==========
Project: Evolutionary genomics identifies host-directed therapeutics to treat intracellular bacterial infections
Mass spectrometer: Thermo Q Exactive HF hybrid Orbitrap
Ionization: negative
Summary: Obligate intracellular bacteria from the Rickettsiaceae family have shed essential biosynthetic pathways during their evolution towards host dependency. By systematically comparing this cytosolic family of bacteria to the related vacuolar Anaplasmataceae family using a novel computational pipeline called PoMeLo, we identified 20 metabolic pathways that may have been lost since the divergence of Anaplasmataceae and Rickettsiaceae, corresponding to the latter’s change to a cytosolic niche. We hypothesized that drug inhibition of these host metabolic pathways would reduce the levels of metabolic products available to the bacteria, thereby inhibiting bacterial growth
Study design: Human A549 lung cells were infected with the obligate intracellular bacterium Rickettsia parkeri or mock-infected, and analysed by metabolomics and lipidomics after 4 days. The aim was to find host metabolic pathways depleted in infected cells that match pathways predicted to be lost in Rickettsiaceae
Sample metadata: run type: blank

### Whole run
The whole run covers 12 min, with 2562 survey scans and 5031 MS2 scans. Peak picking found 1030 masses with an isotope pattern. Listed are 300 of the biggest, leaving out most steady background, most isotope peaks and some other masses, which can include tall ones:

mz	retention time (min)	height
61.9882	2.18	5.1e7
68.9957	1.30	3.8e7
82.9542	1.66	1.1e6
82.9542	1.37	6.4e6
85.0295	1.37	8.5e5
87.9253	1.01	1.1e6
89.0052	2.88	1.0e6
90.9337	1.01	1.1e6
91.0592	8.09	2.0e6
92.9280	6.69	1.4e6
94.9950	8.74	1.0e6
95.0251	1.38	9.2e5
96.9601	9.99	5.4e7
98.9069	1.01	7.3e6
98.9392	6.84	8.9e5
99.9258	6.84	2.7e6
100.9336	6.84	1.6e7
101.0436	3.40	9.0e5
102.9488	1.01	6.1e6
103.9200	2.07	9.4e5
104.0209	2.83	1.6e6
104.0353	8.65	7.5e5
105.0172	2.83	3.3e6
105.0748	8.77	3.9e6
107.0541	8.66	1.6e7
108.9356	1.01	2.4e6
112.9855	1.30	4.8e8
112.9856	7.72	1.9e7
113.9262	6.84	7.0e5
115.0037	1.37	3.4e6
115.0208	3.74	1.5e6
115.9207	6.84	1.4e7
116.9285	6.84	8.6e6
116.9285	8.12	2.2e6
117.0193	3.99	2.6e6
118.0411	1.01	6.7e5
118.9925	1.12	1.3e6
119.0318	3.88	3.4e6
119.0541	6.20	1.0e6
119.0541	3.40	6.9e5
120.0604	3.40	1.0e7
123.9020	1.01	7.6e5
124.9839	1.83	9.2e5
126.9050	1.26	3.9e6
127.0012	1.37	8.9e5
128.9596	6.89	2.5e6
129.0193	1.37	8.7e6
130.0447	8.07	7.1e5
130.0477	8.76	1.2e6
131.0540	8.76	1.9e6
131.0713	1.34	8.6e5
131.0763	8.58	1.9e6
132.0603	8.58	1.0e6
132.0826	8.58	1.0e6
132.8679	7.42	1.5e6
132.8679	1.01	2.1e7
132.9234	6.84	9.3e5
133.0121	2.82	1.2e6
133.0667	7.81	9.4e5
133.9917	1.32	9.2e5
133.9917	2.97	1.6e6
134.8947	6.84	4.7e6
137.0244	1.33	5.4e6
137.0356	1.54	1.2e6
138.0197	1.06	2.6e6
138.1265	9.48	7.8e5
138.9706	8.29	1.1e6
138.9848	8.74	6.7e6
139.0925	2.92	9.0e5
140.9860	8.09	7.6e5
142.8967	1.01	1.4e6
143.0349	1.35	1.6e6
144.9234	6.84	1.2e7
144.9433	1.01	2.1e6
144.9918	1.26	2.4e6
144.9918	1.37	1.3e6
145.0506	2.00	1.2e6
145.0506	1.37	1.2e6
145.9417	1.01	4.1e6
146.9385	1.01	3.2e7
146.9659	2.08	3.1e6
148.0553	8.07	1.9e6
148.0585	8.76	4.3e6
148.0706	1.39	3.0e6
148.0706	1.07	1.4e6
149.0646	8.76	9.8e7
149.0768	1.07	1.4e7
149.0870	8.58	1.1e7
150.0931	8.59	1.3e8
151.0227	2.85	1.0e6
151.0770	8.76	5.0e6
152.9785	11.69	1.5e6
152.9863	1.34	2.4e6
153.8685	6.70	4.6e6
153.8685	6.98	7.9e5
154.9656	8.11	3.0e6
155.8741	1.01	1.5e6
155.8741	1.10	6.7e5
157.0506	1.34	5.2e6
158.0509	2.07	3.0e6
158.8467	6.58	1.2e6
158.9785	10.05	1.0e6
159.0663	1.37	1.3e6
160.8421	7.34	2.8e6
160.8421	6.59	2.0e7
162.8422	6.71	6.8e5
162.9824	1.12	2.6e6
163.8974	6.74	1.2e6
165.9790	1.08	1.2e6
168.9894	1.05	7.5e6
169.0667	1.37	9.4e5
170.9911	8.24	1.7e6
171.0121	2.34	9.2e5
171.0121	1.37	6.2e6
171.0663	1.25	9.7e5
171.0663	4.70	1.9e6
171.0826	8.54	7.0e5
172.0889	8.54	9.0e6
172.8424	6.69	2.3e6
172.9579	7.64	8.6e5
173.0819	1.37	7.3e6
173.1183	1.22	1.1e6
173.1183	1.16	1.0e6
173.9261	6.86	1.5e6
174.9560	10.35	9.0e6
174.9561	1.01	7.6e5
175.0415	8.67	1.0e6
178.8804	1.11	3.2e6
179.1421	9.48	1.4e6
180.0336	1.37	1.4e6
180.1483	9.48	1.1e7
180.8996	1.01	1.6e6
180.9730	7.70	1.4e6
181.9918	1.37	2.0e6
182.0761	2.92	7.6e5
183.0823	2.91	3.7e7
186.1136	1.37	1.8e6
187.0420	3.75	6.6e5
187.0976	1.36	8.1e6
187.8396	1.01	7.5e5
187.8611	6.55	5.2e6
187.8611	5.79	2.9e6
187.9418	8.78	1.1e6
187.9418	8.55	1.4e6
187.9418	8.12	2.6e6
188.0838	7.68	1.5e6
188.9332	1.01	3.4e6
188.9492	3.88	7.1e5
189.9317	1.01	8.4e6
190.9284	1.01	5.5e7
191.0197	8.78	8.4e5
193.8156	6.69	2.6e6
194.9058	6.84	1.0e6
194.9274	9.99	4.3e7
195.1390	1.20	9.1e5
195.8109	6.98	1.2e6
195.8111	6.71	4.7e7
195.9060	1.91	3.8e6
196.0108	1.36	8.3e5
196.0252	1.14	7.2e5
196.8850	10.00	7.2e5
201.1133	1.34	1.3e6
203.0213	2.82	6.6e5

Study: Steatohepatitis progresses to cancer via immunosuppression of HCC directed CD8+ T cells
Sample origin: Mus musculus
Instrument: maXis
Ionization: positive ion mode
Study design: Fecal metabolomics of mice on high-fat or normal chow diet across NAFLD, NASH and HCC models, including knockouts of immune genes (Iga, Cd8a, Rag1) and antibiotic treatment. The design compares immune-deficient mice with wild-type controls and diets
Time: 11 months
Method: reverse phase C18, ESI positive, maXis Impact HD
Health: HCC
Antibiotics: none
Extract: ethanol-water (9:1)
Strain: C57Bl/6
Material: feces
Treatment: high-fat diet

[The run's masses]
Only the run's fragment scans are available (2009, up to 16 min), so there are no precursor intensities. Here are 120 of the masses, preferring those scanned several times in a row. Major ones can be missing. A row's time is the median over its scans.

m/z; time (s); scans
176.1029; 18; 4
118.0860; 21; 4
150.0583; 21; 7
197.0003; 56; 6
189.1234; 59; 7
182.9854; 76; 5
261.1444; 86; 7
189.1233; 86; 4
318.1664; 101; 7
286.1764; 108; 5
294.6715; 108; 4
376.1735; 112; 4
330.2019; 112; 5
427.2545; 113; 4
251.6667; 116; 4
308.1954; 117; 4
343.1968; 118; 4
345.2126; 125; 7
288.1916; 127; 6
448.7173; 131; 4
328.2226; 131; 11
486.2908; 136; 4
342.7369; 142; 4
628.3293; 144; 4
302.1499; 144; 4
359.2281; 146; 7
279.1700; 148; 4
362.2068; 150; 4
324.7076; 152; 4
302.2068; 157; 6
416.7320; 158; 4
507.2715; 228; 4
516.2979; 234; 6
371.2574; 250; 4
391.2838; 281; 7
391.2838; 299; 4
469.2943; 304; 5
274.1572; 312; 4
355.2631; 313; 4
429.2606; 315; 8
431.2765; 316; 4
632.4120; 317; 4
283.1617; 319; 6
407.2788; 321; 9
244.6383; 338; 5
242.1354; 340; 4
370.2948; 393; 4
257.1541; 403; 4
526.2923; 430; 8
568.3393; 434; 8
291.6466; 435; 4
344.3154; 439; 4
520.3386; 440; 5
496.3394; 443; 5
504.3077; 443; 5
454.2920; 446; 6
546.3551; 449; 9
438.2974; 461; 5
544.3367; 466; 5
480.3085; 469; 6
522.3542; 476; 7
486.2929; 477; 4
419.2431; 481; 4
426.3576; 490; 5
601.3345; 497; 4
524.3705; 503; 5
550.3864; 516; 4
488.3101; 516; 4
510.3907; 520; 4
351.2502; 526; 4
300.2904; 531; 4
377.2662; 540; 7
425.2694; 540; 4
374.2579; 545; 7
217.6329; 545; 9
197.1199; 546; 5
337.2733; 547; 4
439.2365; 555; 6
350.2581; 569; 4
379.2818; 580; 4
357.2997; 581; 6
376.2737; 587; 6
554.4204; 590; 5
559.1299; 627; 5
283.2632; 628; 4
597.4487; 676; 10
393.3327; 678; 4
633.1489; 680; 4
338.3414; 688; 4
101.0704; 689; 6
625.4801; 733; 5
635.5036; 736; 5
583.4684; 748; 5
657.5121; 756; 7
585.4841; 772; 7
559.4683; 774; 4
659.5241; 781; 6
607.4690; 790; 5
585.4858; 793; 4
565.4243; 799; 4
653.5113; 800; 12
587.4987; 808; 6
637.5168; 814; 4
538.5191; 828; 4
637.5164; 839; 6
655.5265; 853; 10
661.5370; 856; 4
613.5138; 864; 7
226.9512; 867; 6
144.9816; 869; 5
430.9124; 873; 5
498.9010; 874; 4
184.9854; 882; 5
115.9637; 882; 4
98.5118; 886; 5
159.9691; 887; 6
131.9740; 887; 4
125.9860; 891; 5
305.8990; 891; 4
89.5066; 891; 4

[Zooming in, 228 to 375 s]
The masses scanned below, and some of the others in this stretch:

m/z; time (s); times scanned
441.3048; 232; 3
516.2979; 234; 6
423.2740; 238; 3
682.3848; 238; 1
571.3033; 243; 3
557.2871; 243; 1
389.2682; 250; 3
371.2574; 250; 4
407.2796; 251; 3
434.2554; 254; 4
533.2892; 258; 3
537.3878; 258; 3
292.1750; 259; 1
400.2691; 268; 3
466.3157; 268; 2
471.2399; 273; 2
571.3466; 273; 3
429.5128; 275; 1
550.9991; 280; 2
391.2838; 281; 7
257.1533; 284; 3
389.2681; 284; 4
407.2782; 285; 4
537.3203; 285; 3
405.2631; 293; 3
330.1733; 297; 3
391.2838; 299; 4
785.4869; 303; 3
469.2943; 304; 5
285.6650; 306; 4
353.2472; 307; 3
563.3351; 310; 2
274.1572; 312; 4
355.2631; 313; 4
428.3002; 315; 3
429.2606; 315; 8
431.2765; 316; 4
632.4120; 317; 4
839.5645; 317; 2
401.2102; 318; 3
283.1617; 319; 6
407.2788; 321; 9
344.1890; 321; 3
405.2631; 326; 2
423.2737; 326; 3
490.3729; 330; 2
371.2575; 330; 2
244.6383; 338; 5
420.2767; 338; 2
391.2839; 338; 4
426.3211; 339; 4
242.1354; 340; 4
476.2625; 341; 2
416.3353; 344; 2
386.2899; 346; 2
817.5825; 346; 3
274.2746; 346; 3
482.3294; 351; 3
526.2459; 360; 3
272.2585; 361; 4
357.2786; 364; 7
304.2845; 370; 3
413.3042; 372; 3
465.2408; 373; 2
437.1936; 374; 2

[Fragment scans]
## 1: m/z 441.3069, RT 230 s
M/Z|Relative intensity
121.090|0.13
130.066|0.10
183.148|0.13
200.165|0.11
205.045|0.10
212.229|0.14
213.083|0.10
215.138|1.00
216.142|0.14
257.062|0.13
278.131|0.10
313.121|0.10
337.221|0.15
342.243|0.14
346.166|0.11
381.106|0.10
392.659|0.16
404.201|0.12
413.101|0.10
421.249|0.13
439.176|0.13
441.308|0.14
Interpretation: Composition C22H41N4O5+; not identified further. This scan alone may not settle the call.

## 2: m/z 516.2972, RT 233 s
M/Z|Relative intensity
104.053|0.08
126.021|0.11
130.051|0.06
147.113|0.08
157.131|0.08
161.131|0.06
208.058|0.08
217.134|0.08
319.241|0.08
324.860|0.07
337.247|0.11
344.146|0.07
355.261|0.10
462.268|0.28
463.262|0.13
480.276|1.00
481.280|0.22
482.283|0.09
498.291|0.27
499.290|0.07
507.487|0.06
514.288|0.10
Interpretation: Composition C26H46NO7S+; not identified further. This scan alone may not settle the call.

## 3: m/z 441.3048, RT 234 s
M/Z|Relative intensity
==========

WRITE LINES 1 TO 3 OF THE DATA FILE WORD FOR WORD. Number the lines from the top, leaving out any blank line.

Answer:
Project: Evolutionary genomics identifies host-directed therapeutics to treat intracellular bacterial infections
Mass spectrometer: Thermo Q Exactive HF hybrid Orbitrap
Ionization: negative